There is a particularly interesting paper by Egon Franck, Raphael Flepp and Stephan Nüesch in the University of Zurich from December 2013 on the importance of liquidity in determining price competitiveness which the authors offer as one of the reasons behind BetFair’s move into fixed odds online betting. Other arbitrage opportunities indentified by research include bookmakers actively shading prices in the presence of a partly irrational betting audience in order to increase their profit (e.g. sentiment bias in football games by the home fans) or the movement in odds prior and during games with the growth of in-play betting.

The development of sports investment funds was previously highlighted in a Bloomberg article and despite an early hic-cup with the collapse of a fund called Centaur there are many now developing predictive algorithms which try to take advantage of arbitrage opportunities. BetFair is consistently looking at how it can optimise its pricing (on the exchange it earns its commissions on winnings by a sliding scale on volume) in different geographical areas and sports to maximise its commissions, despite an outcry from a pricing charge change a few years ago.

Although BetFair face considerable challenges (e.g. I estimate that 95% of BetFair’s sustainable revenues are concentrated in the UK and the firm disclosed that the POC tax, if implemented as currently envisaged, would of cost them £36 million for their 2014 year, one with £61 million of operating profit!) in the short to medium term, one of their strengths is the balance sheet with a net asset ratio of 55% and a cash pile of over £200 million and a strong cash generating business. In their latest results Corcoran commented that “the flexibility we retain through our strong balance sheet provides a competitive advantage during uncertain times for the gaming sector. We will continue to review our balance sheet on a regular basis.” Although Betfair are a fascinating case to keep an eye on, the uncertainties on the POC tax issues outweigh any positive investment case for now.

In my attempts at understanding the sector more, these comments led me to look at some other models (and possible acquisition targets) in the other publically traded online firms, mainly on the gaming side. Names that I have looked at include 888, BWIN (currently looking at strategic options!) and 32Red. I am also intrigued by the software gaming firm Playtech which provides the underlying software to many firms in the sector. I will follow-up with a post on further musings.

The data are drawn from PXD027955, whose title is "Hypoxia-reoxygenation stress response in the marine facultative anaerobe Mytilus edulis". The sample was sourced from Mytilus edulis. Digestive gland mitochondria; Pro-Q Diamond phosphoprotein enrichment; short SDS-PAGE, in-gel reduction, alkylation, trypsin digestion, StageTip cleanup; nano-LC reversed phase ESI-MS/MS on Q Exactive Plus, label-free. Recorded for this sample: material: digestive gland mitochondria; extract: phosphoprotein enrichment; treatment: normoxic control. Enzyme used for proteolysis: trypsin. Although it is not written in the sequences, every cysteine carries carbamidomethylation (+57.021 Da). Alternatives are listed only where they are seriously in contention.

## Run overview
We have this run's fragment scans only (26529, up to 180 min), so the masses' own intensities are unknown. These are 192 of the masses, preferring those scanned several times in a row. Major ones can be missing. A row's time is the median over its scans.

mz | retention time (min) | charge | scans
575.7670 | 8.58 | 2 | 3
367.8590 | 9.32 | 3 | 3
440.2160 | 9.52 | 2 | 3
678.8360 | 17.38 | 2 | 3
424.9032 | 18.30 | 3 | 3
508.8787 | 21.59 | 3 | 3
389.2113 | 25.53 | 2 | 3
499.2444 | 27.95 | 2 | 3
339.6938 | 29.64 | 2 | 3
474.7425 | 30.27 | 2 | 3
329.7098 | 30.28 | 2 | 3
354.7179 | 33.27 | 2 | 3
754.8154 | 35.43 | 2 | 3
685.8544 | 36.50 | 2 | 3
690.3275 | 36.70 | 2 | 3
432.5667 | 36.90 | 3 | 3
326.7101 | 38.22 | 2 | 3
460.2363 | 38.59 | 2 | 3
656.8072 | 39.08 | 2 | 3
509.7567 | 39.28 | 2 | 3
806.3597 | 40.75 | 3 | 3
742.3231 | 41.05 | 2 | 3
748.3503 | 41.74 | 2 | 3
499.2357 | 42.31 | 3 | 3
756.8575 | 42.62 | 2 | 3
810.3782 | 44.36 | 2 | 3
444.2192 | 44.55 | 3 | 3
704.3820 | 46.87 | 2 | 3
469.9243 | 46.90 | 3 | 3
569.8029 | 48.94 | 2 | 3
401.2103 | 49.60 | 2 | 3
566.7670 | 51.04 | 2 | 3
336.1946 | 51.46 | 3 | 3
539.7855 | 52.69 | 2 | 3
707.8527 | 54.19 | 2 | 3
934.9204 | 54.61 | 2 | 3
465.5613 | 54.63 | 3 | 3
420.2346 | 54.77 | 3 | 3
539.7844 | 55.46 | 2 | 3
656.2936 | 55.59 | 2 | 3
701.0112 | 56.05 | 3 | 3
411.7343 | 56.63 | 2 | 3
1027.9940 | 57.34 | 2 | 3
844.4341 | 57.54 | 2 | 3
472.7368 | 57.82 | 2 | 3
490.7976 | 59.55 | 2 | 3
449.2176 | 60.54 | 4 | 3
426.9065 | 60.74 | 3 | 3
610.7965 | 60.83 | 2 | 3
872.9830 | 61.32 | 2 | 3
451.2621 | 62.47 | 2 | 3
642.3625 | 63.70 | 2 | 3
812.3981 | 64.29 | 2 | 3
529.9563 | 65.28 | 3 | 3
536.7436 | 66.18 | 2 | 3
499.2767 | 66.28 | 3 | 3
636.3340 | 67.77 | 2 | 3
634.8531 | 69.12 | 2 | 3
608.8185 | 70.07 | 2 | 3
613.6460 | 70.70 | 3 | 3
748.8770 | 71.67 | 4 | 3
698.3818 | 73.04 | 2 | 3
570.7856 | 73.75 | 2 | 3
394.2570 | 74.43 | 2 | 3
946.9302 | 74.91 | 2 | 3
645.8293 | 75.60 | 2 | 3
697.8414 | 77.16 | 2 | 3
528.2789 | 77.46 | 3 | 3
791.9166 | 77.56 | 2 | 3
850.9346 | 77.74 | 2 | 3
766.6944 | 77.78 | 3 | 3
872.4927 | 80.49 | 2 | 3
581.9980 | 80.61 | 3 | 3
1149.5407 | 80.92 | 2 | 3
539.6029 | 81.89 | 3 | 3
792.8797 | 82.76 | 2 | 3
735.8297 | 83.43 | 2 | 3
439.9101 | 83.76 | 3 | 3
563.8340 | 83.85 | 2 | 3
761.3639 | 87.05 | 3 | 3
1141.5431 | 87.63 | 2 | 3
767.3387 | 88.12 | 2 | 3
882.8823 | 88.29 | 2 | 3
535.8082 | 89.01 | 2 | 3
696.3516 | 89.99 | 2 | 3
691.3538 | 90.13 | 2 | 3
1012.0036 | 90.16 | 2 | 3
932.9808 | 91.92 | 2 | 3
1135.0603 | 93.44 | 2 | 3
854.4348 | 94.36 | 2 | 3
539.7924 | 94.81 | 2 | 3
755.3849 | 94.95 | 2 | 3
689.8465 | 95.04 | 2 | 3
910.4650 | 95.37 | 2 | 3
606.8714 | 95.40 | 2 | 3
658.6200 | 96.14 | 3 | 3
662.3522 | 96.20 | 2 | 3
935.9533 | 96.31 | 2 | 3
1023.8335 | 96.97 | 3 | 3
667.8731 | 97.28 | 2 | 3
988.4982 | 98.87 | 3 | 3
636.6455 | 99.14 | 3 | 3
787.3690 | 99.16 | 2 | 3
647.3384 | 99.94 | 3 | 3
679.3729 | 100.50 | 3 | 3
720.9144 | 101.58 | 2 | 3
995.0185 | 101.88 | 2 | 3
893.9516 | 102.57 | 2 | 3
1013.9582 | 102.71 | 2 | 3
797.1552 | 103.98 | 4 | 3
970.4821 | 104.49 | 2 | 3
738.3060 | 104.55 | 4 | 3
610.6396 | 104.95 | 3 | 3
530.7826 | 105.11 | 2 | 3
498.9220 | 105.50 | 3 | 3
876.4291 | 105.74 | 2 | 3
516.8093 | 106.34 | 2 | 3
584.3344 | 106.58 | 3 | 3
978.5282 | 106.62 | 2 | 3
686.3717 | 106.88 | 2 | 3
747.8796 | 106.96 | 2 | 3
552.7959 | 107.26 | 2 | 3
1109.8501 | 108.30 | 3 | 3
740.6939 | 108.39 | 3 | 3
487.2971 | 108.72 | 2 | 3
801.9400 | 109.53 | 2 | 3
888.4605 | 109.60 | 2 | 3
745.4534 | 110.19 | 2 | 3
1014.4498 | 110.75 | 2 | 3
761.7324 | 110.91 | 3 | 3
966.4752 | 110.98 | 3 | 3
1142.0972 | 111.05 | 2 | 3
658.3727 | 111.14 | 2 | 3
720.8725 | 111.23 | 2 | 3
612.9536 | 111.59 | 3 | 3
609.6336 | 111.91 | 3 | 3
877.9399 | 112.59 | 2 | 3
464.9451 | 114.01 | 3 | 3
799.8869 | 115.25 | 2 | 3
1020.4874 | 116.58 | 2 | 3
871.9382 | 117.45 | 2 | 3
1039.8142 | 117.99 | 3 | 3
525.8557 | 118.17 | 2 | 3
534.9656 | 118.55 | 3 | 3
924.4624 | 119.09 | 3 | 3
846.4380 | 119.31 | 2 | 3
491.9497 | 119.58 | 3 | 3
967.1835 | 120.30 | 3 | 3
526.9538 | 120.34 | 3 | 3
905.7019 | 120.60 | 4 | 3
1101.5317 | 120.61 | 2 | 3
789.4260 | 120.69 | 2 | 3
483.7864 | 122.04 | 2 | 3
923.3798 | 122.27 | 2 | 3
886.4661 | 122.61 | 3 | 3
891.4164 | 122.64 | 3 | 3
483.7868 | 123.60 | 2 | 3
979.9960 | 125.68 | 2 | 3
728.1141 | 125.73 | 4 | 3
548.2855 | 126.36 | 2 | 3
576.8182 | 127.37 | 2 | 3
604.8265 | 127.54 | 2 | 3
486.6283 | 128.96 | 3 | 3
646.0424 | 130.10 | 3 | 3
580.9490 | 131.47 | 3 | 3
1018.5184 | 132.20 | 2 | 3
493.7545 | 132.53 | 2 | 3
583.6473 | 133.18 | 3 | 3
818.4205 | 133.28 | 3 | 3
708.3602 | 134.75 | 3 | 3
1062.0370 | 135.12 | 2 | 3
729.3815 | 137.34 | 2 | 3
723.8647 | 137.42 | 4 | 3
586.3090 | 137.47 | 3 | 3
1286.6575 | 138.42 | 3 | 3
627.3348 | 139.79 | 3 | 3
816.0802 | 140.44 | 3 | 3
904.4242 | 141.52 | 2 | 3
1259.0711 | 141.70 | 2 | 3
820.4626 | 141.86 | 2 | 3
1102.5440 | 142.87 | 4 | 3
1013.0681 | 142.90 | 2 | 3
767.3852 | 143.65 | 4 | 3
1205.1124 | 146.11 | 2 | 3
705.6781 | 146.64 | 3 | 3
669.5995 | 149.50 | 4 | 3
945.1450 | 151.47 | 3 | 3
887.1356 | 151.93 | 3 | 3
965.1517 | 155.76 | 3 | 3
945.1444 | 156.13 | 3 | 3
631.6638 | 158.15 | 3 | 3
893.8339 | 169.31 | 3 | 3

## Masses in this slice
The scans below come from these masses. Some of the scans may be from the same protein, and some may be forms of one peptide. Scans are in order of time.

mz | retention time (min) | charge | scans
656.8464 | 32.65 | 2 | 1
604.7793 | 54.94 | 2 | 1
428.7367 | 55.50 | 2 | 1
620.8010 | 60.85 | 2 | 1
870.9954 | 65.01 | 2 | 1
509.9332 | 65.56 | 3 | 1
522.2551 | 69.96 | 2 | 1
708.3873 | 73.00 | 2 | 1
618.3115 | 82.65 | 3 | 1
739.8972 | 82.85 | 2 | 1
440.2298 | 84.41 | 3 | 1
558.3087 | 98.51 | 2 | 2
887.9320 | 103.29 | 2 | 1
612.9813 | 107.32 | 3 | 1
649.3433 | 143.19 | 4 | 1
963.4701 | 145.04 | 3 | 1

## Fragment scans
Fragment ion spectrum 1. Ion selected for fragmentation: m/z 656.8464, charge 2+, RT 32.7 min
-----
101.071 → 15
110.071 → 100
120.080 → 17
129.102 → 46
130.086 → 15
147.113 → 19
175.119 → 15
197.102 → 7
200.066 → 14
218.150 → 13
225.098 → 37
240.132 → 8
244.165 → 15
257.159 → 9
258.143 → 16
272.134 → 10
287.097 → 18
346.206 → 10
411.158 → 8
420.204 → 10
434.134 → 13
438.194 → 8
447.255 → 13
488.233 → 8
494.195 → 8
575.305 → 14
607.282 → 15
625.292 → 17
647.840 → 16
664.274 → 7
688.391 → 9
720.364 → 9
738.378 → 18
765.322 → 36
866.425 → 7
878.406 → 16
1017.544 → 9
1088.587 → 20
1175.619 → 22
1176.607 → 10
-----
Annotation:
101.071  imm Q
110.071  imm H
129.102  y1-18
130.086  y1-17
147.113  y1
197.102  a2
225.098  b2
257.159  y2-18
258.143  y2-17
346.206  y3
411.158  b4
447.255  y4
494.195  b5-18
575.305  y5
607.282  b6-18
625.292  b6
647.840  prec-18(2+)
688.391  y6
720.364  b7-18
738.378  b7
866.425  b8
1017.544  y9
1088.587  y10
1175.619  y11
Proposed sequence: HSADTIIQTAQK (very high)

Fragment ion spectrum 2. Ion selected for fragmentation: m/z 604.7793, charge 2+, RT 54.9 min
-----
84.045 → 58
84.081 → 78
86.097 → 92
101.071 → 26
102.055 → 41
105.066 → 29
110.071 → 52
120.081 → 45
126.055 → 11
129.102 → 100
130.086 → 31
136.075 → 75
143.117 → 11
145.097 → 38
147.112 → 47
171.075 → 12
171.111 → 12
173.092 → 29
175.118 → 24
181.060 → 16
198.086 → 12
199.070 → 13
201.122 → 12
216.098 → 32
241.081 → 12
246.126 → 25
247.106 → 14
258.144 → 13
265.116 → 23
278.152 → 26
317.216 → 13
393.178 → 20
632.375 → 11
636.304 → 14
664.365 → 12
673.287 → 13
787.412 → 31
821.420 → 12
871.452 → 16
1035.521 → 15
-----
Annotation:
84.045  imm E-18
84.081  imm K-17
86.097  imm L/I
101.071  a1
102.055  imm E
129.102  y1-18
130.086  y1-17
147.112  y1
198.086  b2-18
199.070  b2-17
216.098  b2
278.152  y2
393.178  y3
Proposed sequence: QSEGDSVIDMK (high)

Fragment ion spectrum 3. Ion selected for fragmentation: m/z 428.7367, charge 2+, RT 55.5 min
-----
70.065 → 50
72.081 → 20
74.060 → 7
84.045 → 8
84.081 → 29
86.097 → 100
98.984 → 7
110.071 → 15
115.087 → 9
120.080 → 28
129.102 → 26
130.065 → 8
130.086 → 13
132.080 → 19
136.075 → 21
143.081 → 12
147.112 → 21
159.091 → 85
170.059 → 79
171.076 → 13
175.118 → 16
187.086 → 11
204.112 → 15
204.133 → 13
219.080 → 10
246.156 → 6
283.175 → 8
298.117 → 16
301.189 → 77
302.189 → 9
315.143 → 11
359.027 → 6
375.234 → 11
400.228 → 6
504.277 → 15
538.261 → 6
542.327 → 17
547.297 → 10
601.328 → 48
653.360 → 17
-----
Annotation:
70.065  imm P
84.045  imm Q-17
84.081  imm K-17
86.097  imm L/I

US Hurricane Follow-up

Following up on the topic of the last post, I previously discussed the importance of looking at historical experience adjusted for today’s exposure. Roger Pielke Jr is one source that has looked to “normalise” historical hurricane insured losses through the prism of today’s building types and densities and I highlighted Pielke’s work in my June 2013 post.

Another market expert is Karen Clark who used to work for one of the main catastrophe modelling firms, AIR Worldwide, and who now runs a consultancy firm. In August 2012, her firm published a report on the exposure adjusted insured cost of historical storms that would cost $10 billion or more. The graph below reproduces the results of the report showing the cost per year for hurricanes greater than $10 billion up to 2011, with the 20 year average loss cost.

click to enlargeHistorical US Hurricanes greater than $10 billion Karen Clark

The graph below, also from the Karen Clark report, shows where the storms hit.

click to enlargeLandfall Points of Historical US Hurricanes Karen Clark

Roger Pielke continues to issue interesting insights on his blog and in a recent post he stated:

“We shouldn’t let the past 9 years of abnormally low hurricane activity lull us into a sense of complacency.  It is only a matter of time before the long streak with no US Cat 3+ and Florida hurricanes is broken.”

That is a message that the current reinsurance market is happily ignoring.

Arthur opens the US Hurricane Season